Description of Strategy
Limiting the hours or days when alcohol can be sold is expected to prevent excessive alcohol consumption and related harms by regulating access to alcohol. Policies limiting days of sale typically target weekend days, in particular Sundays. Alcohol sales restriction policies may apply to bars and restaurants (outlets that sell alcohol for on premise consumption) or liquor stores (off premise outlets). In the U.S., policies restricting alcohol sales may be made at the state level and, where not prohibited by state pre-emption laws, at local levels.
Also known as...
Maintaining limits on hours and days of sales
Discussion of Effectiveness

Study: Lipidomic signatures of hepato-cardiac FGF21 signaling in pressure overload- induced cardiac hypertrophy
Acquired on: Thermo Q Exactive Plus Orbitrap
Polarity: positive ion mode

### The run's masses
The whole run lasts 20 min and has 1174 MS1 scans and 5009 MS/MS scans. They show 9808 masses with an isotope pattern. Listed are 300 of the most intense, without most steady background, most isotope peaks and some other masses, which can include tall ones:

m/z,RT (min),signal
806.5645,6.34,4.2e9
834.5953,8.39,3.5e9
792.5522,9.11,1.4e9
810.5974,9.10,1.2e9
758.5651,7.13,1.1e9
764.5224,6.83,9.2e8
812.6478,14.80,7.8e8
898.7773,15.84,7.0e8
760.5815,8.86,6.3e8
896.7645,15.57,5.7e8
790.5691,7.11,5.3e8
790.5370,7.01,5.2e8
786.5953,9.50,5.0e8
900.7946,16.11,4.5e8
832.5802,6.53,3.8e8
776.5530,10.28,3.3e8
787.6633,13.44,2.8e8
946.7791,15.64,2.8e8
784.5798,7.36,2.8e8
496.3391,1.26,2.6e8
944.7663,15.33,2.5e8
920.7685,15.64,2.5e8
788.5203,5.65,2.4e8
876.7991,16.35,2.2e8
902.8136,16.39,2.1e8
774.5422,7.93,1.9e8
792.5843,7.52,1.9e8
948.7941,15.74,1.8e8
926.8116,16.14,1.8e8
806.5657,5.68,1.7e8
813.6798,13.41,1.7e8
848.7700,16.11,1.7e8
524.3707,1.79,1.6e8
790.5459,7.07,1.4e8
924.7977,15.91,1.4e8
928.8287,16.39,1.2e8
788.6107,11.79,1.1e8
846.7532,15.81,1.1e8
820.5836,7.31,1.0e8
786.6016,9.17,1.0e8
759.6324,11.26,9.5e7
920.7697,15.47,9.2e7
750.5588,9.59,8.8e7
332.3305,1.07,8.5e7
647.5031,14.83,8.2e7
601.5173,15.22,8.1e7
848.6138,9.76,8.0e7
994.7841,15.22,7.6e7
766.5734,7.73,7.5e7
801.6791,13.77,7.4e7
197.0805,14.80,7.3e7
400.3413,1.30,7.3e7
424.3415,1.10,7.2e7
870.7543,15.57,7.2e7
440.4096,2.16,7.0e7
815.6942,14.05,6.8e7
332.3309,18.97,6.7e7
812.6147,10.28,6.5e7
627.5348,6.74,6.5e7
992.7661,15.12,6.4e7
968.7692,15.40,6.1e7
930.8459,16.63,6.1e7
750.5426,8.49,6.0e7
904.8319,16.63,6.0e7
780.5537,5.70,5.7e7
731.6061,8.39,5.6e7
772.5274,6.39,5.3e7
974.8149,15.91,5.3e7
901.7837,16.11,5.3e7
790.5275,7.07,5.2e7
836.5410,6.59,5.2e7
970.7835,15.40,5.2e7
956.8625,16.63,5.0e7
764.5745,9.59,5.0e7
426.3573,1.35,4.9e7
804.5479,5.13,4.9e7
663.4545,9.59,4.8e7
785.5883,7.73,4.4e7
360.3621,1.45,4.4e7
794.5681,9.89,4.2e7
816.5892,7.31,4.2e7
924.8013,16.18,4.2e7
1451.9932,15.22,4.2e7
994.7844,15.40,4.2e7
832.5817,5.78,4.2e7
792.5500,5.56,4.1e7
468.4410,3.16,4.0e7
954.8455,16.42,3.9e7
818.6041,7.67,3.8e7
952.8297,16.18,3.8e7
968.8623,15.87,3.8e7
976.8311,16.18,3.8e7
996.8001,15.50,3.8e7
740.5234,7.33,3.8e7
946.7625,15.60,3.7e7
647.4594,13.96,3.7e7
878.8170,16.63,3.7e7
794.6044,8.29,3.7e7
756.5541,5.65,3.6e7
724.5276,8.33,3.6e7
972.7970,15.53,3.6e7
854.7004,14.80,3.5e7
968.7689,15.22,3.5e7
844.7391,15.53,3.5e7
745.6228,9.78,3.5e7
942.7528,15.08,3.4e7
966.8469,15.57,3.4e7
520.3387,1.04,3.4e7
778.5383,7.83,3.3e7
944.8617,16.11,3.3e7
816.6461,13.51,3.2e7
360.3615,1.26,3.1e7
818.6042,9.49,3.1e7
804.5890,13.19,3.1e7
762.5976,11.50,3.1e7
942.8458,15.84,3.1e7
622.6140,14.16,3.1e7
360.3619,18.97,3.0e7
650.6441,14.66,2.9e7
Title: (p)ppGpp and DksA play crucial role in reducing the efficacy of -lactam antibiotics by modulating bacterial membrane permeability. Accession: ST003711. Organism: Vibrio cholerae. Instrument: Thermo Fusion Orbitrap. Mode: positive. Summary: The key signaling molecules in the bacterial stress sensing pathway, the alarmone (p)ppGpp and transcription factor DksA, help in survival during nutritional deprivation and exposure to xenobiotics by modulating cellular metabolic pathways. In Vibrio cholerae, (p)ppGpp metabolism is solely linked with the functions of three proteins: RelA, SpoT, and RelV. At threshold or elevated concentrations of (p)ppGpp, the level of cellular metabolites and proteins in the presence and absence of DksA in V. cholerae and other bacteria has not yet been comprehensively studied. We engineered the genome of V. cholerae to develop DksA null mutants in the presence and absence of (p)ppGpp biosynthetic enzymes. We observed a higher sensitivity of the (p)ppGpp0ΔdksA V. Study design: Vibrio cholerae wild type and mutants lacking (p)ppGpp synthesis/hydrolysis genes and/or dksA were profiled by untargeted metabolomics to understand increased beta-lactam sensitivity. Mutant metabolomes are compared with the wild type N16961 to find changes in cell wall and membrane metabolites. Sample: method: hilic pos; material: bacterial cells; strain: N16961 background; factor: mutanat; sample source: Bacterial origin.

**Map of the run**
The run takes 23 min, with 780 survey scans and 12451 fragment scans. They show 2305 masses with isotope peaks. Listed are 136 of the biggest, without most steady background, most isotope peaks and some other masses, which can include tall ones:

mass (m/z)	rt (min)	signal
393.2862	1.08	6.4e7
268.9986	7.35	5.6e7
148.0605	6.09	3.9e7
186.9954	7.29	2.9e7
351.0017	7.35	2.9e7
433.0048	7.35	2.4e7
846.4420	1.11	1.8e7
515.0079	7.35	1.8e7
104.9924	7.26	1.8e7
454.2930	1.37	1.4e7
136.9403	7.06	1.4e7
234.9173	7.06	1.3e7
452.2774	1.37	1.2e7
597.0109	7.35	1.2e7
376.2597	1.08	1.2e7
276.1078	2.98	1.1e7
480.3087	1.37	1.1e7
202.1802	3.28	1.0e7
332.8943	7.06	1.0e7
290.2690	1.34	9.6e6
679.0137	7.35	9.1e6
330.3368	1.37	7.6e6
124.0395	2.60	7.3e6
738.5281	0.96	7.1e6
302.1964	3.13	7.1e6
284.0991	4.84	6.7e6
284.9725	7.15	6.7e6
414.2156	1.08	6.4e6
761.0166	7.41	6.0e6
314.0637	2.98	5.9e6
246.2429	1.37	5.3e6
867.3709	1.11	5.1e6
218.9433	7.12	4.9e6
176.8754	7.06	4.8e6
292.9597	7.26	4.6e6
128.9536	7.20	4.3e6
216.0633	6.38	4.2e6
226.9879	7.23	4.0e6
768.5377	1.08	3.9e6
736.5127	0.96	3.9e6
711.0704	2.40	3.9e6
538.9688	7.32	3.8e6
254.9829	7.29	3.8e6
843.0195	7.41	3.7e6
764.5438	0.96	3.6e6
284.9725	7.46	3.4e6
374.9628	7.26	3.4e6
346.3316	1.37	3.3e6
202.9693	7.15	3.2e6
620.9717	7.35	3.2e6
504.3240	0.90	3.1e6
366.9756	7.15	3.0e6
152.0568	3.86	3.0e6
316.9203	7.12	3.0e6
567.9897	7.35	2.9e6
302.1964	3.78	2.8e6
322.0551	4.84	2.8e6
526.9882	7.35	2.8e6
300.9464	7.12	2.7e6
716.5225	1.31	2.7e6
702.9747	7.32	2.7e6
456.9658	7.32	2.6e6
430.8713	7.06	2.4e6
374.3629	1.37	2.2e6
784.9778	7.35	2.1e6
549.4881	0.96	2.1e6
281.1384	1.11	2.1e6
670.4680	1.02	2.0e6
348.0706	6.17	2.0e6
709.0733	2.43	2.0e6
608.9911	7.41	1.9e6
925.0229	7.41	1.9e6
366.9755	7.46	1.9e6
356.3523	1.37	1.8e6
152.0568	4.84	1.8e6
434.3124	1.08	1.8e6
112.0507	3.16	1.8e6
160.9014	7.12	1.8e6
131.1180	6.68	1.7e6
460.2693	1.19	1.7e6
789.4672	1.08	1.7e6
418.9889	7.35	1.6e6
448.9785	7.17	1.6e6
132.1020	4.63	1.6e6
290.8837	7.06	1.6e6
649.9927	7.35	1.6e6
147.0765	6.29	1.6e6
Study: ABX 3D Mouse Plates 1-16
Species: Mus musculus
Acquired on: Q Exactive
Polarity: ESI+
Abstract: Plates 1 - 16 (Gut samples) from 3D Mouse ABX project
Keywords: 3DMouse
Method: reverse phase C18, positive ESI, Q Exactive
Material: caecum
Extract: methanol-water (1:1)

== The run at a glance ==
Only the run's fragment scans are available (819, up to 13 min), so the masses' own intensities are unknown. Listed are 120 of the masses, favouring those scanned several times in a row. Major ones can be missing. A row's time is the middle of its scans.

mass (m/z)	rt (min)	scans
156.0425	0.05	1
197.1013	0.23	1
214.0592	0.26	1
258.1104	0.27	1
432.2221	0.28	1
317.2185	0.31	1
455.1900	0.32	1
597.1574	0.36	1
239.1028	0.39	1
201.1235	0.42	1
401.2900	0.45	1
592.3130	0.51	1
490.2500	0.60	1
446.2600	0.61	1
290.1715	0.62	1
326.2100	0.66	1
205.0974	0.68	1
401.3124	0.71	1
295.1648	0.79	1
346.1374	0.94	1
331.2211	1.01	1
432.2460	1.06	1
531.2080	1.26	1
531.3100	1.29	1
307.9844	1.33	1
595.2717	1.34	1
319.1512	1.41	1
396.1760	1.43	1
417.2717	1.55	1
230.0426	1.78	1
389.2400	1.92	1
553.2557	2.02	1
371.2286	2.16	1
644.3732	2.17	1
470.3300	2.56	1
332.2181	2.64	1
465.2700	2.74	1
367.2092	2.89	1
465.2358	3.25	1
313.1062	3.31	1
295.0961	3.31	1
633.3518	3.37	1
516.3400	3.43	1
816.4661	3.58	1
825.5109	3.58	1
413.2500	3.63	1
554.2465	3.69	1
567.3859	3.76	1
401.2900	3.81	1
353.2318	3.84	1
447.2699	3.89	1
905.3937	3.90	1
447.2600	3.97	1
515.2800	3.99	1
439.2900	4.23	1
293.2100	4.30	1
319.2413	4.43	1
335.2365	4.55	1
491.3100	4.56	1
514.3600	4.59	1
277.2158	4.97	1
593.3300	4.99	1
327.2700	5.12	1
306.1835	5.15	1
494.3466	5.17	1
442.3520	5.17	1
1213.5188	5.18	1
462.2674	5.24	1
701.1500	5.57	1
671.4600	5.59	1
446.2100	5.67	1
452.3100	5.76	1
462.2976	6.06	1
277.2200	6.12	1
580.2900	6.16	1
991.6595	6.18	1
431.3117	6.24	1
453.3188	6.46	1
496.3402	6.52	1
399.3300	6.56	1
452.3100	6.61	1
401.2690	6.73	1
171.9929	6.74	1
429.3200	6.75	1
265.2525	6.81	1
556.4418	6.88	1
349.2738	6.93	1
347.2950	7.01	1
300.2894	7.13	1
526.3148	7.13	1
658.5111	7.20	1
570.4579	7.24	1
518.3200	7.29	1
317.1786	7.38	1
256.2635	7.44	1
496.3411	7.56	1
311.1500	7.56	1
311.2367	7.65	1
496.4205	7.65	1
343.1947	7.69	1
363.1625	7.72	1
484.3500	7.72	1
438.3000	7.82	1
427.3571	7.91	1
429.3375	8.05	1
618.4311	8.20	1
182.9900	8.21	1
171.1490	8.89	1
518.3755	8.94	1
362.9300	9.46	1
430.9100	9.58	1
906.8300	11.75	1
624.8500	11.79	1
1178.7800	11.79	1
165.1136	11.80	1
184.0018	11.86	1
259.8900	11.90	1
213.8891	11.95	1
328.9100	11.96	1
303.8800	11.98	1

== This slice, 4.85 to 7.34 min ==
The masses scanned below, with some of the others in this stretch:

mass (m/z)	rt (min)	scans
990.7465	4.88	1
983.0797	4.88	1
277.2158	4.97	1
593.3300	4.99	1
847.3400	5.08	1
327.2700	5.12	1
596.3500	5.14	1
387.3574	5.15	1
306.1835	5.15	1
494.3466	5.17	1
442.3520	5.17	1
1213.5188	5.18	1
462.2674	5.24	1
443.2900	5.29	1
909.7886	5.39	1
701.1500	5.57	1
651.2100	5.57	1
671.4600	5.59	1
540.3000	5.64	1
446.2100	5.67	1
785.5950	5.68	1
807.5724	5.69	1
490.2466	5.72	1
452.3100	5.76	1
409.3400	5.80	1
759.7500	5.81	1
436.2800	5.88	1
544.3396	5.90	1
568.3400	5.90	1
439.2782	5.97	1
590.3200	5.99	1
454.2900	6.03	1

The Task Force on Community Preventive Services (2010) recommends maintaining limits on days and hours of sale as evidence-based strategies for reducing excessive drinking and related harms through regulating access to alcohol. The Task Force found strong evidence of effectiveness for maintaining existing limits on days of sale. Studies evaluating the impact of removing existing limits on days of sales showed increased consumption of alcohol and motor vehicle-related harms. Likewise, the Task Force found sufficient evidence of effectiveness for maintaining existing limits on hours of sale. Research assessing the effects of increasing hours of sale by two or more hours found increased vehicle crash injuries, emergency room admission, and alcohol-related assault and injury. However, the task force found insufficient evidence for imposing new limits on days of sale and no evidence was found for imposing increased limits on hours of sale.